If Mike Griffin and company want to out-do Von Braun and his compatriots, they'd be wise to follow him more closely. Dump the SRB's entirely, and split the Ares V core into two serial stages. Stage 1 would use high-thrust LOX-Kerosene engines, while Stage 2 would be extremely similar in size, thrust, and Isp to the Saturn V second stage (complete with five J-2X engines.)

Building a new first stage similar to Saturn V's first stage will be challenging, but will probably be easier than when the Saturn V first stage was developed. The RD-171 engines currently available have slightly more thrust than the F-1, and significantly higher Isp. Another bonus is that the first stage has a fairly low staging velocity (around Mach 3,) so splashdown recovery might be feasible.

For all-out performance, I do have a preference for serial staging. And in looking upon the Saturn V, the genius of the Von Braun team becomes apparent with each passing day that today's NASA spends re-baselining the Ares V.

Tuesday, June 10, 2008

Liquid Courage

When NASA adopted the Ares launch vehicles in its lunar mission strategy, it wedded itself to a new five-segment solid rocket being developed by ATK. That fateful decision from three years ago has created particularly thorny challenges for NASA. Much effort is being spent on mitigating thrust oscillations on Ares I, while Ares V may necessitate building another new SRB with 5.5 segments.

It would have been worth asking whether a liquid-fuel booster would be a better choice than the new solid rocket. The most deceitful sales pitch behind ESAS is that the SRB was "shuttle derived." The truth is that any change in the dimensions of a solid rocket is non-trivial. As for liquid-fuel boosters, changes in length are comparatively easy (while changes in diameter involve somewhat more cost, schedule and risk, but are not unheard of. After all, the Saturn I upper stage was lengthened, widened, and re-engined to form the upper stage on the Saturn IB and Saturn V.)

What if a widened Atlas core, using two RD-180's, replaced the five-segment SRB in NASA's plans? For starters, crew launch could be accomplished with commercially-purchased Atlases using a widened Centaur-derived upper stage and minimal modifications at the Cape's LC-41. The new boosters could then be applied to Ares V, and stretched or shortened as mission needs would dictate.

Liquid fuels will always possess certain advantages over their solid brethren. The LOX-kerosene combination has better specific impulse, lower structural mass requirements, and lower density than solid propellants like the ones on the shuttle. The result is a more voluminous booster for the same mission, but one that weighs less.

The weight consideration is an important one. The behemoth Ares V weighs so much that new "super-transporters" will be built to replace the 40+ year old crawlers which transport the shuttle to the pad. The super-transporters will not come cheap. My personal preference would be placing a gross weight restriction on Ares V that would fall within the limits of the current crawlers. I would also use two Ares V's per mission, to get around the performance limitations on a smaller Ares V.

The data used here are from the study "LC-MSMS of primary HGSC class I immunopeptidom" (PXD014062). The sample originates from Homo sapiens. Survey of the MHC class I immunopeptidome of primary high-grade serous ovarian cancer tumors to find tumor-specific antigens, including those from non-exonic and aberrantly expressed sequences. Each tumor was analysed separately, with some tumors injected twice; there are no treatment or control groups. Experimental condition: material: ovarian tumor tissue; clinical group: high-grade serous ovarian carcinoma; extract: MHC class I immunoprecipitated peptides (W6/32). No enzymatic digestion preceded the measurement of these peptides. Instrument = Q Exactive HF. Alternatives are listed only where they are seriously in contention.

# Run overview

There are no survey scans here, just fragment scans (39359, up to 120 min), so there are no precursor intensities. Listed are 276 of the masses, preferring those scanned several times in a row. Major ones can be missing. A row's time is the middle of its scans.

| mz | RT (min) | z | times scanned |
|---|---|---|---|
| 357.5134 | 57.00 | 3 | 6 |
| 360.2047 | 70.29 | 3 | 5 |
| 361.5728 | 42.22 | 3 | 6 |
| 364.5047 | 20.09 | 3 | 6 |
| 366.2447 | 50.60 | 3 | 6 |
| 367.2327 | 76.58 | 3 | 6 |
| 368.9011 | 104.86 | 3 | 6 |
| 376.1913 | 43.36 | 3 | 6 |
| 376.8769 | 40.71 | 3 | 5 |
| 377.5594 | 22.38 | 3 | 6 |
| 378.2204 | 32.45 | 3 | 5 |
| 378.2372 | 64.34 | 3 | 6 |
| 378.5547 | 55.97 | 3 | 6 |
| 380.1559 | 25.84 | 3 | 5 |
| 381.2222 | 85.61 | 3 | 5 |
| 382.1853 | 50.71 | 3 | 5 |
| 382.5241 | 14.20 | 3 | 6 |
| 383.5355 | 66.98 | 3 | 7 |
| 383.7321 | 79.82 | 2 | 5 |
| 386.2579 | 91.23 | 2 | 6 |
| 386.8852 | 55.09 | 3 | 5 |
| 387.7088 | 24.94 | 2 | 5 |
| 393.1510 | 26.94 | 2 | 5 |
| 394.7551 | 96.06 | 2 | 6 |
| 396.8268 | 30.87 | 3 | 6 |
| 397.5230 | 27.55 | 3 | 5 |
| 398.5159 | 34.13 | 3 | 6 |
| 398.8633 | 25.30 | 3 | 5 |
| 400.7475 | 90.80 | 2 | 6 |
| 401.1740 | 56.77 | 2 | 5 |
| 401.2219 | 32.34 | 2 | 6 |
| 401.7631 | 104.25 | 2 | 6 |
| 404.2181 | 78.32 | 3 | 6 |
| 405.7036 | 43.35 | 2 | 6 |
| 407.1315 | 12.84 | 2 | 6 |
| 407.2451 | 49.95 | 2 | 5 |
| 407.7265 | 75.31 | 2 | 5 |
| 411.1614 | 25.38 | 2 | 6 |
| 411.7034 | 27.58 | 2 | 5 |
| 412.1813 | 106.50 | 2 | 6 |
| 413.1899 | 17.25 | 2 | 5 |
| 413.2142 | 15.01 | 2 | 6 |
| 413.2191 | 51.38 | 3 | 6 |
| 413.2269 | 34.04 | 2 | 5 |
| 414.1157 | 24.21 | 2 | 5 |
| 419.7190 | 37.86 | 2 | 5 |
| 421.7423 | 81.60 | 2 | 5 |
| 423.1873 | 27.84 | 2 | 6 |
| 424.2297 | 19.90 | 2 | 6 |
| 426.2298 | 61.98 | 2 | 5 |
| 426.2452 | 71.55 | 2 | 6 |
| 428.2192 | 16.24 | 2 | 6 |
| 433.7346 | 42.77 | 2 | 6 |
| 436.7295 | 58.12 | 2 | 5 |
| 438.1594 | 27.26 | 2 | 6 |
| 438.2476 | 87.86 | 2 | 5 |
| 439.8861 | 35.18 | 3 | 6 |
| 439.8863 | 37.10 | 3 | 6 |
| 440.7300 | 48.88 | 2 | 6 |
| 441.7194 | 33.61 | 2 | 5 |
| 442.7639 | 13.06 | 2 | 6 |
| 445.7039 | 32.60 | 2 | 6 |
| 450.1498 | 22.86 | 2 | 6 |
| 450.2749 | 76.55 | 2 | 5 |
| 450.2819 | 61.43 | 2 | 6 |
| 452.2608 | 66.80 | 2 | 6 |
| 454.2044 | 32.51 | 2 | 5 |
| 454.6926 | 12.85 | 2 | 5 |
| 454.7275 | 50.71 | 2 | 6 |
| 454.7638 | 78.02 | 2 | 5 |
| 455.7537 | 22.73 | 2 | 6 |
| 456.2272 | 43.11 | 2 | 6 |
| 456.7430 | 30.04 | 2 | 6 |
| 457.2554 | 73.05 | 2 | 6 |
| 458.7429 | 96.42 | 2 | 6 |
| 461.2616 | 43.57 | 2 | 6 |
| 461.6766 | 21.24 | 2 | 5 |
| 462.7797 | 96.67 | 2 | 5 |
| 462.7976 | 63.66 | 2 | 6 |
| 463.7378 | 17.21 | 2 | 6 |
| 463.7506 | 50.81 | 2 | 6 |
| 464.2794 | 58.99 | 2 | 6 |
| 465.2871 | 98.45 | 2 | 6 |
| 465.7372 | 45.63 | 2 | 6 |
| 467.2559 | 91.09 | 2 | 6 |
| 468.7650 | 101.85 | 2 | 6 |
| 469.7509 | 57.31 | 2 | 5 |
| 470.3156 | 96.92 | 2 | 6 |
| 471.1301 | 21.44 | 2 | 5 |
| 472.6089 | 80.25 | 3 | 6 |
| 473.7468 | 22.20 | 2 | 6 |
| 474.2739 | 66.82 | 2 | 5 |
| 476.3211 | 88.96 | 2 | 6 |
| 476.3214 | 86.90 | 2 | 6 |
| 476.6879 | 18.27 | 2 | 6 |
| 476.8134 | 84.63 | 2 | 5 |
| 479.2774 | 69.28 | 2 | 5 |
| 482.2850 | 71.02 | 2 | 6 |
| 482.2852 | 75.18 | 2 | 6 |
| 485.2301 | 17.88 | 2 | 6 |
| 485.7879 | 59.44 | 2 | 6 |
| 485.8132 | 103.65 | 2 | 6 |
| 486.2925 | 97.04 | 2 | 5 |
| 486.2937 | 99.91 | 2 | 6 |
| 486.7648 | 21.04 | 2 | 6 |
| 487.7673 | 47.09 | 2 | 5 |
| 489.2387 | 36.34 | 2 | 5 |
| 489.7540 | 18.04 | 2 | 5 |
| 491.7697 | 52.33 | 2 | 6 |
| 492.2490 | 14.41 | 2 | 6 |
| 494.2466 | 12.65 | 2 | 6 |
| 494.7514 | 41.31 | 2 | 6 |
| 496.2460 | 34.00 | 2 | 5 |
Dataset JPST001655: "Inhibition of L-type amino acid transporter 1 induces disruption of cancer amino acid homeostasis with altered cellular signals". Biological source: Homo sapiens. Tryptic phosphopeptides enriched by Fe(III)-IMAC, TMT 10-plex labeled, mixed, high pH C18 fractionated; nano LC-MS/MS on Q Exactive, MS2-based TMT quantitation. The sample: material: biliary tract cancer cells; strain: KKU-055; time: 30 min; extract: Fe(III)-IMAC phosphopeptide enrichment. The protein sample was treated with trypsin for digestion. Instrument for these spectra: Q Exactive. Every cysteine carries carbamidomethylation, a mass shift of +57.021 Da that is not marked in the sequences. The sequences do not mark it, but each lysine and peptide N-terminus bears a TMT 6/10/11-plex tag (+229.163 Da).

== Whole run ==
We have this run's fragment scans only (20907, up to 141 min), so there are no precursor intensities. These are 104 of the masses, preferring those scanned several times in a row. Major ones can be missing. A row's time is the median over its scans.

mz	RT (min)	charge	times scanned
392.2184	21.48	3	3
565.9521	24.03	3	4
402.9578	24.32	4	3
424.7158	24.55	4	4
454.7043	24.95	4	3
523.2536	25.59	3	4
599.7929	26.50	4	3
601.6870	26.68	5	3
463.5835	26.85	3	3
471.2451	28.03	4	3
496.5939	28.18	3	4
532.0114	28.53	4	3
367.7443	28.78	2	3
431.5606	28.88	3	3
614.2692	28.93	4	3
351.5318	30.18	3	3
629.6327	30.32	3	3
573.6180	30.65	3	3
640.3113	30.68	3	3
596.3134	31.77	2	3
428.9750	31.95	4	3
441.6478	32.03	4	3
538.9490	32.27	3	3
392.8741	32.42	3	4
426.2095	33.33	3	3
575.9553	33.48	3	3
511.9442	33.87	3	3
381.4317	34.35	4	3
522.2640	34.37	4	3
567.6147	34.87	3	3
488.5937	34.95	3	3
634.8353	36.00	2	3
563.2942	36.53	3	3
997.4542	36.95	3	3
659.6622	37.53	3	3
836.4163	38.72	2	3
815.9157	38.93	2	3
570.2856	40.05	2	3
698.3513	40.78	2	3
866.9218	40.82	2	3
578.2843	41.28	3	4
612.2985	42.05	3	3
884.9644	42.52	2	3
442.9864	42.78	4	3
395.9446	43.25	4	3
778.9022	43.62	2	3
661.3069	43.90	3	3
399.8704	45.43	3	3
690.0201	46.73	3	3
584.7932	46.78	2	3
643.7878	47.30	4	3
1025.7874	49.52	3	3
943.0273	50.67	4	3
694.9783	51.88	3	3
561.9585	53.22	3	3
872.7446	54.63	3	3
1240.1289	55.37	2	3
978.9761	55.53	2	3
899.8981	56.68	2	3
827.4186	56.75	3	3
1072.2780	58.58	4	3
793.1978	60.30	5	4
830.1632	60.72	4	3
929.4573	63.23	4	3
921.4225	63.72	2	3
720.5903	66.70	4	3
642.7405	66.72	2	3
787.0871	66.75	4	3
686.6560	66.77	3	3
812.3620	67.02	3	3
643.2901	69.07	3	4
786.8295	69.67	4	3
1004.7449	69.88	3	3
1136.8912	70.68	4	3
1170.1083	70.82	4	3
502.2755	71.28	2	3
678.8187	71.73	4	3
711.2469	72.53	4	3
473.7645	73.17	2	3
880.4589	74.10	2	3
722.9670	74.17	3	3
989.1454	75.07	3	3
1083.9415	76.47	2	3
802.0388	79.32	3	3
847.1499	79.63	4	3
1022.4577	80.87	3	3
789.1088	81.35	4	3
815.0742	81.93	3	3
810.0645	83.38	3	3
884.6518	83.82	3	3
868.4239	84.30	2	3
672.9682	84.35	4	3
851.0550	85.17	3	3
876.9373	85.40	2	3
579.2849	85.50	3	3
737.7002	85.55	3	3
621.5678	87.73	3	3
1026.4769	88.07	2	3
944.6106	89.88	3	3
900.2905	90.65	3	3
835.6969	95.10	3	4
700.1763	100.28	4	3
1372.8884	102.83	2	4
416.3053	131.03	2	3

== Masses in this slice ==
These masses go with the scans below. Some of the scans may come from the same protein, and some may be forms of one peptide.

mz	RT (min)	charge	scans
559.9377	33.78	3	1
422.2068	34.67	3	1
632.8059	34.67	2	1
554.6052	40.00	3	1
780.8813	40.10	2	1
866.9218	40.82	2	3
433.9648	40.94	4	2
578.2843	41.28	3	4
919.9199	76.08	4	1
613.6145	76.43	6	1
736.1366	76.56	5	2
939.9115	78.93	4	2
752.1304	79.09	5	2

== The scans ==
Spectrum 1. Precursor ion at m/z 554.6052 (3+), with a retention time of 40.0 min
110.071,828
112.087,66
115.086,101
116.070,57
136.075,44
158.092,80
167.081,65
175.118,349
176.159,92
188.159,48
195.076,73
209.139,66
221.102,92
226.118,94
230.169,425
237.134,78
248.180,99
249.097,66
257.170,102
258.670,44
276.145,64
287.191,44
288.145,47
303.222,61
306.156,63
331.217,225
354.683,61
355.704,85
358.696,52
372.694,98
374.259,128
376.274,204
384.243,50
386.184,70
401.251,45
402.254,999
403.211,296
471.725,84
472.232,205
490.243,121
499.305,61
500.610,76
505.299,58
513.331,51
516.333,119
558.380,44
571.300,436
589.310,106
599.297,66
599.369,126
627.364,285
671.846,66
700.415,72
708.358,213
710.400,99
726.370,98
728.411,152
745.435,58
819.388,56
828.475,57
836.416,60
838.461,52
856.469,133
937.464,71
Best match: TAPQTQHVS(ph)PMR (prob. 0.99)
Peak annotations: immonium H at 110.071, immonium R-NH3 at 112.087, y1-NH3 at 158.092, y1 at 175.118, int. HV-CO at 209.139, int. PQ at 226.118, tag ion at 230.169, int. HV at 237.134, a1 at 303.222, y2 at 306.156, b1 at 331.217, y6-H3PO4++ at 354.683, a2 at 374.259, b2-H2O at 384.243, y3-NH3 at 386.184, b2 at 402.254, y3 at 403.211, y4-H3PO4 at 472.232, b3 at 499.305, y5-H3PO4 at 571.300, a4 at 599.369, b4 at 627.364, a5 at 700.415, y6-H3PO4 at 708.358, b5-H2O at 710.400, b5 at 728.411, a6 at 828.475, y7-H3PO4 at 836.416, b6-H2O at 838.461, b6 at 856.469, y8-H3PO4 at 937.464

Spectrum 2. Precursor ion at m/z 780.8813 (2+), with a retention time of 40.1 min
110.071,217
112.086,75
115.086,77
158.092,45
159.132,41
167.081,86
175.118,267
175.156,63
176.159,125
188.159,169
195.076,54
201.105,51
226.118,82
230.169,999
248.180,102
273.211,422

No design trade is without its drawbacks, and the Achilles Heel of liquid boosters is the limited thrust when compared to solids. It takes roughly 5.5 RD-180 engines to match the thrust of the Shuttle's two SRB's (and the new Ares SRB will have even more thrust than the Shuttle SRB.) It can reasonably be expected that three or four evolved Atlases would be necessary to replace the two SRB's in Ares V. More boosters leads to higher failure rates (even if the RD-180 pairs are replaced with RD-171's, which are functionally equivalent but possess fewer parts than the RD-180 pair.) There's a good reason why the Soviets needed four liquid boosters on their Energia-Buran shuttle system, with each booster powered by a single RD-170 (functionally equivalent to the RD-171 or two RD-180's.) The only upside is that the lower liftoff mass will mean that less thrust is needed. Still, it's not enough of an offset to get away with only two boosters for the payload masses that NASA wants.

The solid-liquid trade study is one that couldn't have been adequately analyzed during the 60 days of the ESAS study, and will likely end up as an interesting footnote in the Ares story. The question is whether the Ares story will fall into the genre of historical nonfiction, or fantasy and tragedy. If the latter is true, perhaps liquids were the answer after all. But the decision to not cap the weight of Ares V (even at the expense of payload) is one that taxpayers shouldn't forget if the massive rocket, and its shiny new infrastructure, ever get off the drawing board.

POST SCRIPT: It just so happens that the Delta IV core, at just over 5 meters in diameter, is almost exactly as wide as the SRB's aft skirt. The wide-bodied Atlas will be slightly bigger at 5.4 meters. The SRB cutouts on the mobile launch pad would seem like an ideal fit for EELV-derived boosters. But they will likely need to be moved farther out from the center of the pad, as there's only seven meters separation between the two.